A little bit of this, a little bit of that.
Excellent article. There are several minor differences also, though.
For example, in the musical the Bishop of Digne sings “I have bought your soul for God” whereas in the movie he sings “I have saved your soul for God”. Personally I find the former more powerful.
Another interesting change: In the musical ‘I Dreamed a Dream’ was immediately after Fantine is fired, but in the Film this occurs after she has just become a prostitute & had her first customer. I felt the order was better justified in the film, it portrays her at her lowest point in life.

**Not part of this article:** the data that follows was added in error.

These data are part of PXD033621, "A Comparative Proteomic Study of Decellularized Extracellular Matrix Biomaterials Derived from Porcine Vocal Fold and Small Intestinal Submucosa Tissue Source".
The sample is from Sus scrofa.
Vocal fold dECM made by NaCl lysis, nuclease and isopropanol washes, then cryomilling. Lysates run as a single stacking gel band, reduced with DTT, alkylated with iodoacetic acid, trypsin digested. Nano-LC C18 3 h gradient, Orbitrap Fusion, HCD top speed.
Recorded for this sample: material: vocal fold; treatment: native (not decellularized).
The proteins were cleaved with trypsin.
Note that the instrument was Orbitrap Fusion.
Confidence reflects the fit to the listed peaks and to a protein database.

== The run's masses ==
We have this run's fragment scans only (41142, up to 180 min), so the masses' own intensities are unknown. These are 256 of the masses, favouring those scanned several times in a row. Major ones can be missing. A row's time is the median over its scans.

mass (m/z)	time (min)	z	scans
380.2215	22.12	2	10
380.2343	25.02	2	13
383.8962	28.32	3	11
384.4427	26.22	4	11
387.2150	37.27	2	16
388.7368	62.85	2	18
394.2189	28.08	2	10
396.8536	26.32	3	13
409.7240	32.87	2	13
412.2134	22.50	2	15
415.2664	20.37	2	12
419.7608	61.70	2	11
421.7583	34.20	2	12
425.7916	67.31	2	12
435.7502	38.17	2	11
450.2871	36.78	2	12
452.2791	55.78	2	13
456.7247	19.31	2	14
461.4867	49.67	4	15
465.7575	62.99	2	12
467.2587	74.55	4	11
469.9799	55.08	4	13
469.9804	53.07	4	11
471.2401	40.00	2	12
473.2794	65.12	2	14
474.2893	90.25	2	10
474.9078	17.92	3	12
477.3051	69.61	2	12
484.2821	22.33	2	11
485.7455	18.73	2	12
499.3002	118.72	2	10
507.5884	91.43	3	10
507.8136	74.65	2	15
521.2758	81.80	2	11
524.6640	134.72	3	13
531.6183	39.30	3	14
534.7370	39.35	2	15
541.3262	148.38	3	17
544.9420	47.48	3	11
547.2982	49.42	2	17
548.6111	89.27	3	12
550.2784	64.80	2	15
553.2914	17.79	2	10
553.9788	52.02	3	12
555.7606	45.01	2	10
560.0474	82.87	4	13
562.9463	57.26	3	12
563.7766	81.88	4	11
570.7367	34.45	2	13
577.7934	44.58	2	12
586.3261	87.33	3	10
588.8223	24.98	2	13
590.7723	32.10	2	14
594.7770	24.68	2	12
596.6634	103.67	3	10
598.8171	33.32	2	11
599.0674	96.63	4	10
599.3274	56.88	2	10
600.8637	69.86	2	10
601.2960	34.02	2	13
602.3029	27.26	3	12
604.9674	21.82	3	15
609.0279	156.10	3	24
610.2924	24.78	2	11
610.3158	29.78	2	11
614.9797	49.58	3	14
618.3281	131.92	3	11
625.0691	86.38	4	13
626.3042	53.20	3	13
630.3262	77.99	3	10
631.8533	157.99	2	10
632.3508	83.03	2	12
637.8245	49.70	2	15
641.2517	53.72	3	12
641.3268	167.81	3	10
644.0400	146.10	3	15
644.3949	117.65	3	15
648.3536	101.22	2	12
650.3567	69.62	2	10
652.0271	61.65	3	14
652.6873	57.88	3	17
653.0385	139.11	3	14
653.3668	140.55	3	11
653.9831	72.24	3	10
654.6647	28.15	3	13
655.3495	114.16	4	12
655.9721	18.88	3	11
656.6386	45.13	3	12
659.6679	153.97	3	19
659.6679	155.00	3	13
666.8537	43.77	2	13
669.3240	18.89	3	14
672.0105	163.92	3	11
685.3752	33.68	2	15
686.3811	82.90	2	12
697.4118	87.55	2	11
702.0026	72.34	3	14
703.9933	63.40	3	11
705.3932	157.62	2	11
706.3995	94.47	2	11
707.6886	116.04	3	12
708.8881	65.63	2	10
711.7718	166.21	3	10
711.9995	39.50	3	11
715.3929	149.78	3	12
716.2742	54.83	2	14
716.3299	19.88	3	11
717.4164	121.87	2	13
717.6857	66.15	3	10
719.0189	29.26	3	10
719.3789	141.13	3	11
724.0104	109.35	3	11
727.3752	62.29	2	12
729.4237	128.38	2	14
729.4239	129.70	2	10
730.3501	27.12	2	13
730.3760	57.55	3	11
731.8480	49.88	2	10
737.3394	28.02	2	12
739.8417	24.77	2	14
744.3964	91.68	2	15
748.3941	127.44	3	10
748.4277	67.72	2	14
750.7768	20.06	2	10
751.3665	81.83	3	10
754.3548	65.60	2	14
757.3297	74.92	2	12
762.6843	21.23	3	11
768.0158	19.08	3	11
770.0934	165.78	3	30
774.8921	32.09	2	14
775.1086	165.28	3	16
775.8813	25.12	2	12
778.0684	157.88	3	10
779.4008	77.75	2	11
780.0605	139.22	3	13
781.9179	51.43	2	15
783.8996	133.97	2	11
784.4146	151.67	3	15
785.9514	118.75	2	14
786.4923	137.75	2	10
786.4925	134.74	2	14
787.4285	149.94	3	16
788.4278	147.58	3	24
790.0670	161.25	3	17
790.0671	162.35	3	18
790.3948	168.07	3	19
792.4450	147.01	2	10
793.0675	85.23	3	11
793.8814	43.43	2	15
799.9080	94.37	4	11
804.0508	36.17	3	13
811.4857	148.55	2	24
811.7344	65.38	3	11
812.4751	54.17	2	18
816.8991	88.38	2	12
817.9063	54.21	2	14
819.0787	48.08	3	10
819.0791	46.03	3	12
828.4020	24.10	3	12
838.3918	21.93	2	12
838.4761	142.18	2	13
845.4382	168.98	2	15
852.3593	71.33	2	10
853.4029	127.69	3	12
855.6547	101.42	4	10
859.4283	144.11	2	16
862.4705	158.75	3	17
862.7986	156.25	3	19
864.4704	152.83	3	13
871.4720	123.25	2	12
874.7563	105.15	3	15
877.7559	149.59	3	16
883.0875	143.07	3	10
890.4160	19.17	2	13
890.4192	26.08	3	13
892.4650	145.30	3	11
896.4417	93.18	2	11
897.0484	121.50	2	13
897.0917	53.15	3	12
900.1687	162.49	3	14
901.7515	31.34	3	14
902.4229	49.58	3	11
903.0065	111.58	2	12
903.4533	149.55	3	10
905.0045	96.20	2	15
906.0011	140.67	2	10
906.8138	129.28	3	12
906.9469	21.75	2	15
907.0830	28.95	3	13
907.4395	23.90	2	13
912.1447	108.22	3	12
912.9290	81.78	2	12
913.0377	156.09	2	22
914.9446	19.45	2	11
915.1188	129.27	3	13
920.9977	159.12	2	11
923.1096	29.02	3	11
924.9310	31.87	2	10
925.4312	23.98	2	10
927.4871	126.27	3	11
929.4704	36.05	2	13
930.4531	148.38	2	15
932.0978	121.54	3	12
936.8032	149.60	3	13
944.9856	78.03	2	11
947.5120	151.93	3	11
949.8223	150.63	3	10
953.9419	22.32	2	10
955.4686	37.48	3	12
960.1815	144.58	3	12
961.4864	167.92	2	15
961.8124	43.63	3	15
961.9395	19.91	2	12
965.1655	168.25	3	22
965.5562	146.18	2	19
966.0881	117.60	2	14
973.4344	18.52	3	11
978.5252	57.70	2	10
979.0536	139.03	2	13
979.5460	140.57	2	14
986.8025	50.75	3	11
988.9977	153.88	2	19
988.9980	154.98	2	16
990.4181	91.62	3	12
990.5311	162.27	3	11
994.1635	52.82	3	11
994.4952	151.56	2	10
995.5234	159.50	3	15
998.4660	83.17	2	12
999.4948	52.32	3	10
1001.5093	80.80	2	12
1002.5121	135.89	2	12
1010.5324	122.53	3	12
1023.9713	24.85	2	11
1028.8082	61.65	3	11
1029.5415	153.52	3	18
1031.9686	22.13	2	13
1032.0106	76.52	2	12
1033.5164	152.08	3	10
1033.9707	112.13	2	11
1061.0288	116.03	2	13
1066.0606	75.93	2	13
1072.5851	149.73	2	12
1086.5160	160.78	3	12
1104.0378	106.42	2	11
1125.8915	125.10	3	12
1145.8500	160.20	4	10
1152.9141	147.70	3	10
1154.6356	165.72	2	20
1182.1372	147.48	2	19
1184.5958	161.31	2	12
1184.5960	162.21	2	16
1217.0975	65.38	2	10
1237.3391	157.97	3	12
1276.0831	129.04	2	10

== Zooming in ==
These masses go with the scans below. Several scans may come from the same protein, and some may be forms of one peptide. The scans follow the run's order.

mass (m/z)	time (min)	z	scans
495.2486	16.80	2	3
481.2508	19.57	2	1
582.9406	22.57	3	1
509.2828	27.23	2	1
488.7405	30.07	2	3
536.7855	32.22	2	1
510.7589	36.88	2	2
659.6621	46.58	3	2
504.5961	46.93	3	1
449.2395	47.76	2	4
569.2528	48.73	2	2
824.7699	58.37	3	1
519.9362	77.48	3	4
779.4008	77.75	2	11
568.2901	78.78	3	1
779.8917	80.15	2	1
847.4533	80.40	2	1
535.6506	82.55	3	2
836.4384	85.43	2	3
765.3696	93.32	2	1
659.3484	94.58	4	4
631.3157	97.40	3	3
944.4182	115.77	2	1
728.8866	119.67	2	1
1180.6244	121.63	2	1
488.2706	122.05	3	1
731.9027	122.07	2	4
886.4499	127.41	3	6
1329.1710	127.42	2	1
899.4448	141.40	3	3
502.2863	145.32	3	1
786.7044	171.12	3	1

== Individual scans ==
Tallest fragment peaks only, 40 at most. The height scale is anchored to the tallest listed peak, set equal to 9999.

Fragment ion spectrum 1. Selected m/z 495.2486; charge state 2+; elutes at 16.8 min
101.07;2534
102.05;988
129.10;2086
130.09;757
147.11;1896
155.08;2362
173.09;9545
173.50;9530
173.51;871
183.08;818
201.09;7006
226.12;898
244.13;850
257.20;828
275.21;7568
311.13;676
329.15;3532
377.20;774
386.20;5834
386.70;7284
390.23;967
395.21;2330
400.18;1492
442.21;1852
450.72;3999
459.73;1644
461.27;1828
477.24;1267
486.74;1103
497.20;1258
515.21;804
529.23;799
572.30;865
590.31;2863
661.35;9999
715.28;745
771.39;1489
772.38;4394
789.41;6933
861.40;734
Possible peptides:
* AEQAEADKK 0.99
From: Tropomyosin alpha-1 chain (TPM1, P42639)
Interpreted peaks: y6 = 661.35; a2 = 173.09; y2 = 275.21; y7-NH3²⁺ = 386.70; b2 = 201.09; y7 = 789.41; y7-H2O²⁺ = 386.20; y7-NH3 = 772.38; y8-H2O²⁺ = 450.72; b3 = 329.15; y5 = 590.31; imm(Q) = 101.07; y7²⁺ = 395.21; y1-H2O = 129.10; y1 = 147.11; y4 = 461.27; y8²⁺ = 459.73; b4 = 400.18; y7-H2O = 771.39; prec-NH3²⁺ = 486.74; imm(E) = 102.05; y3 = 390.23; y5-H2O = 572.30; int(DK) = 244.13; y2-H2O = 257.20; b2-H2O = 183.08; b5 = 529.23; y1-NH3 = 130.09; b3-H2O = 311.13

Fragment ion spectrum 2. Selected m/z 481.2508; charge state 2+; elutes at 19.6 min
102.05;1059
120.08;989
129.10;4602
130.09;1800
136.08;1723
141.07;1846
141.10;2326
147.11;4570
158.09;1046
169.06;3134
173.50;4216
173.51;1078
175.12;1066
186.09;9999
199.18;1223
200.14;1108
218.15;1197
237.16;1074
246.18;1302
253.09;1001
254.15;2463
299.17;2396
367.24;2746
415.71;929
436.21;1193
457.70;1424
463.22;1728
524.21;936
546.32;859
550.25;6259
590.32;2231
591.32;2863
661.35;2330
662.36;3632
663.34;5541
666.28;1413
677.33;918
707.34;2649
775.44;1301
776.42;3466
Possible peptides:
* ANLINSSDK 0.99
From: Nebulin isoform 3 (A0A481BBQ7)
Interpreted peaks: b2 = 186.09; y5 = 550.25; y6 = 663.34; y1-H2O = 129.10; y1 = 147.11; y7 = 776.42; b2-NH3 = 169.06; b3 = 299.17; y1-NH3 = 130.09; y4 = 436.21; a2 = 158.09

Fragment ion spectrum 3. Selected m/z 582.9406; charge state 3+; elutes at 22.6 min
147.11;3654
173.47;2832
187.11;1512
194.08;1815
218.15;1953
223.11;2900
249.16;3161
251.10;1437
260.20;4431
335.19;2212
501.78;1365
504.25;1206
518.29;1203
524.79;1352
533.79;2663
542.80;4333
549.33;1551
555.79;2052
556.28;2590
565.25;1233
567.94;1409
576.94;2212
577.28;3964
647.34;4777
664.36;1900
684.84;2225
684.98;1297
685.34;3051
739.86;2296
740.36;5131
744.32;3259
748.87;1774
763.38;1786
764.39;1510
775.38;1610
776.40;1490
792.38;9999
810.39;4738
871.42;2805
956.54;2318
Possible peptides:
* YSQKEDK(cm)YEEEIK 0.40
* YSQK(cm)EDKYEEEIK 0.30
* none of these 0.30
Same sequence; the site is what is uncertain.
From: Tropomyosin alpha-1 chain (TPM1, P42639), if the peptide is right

The biggest draw for me is that the film is sung-through, rather than lip-synced to recorded music. This puts the film and a live musical on more of an even plane. To me, it’s a little bit like the Met Opera Live in HD performances. You see live singing, and you’ve got the best seat in the house. Different, obviously, because the opera film is a continuous sequence, as is the live musical. But the Le Miz film is many live performances strung together in film. I enjoyed it immensely, and I admit singing is not Russell Crowe’s gift.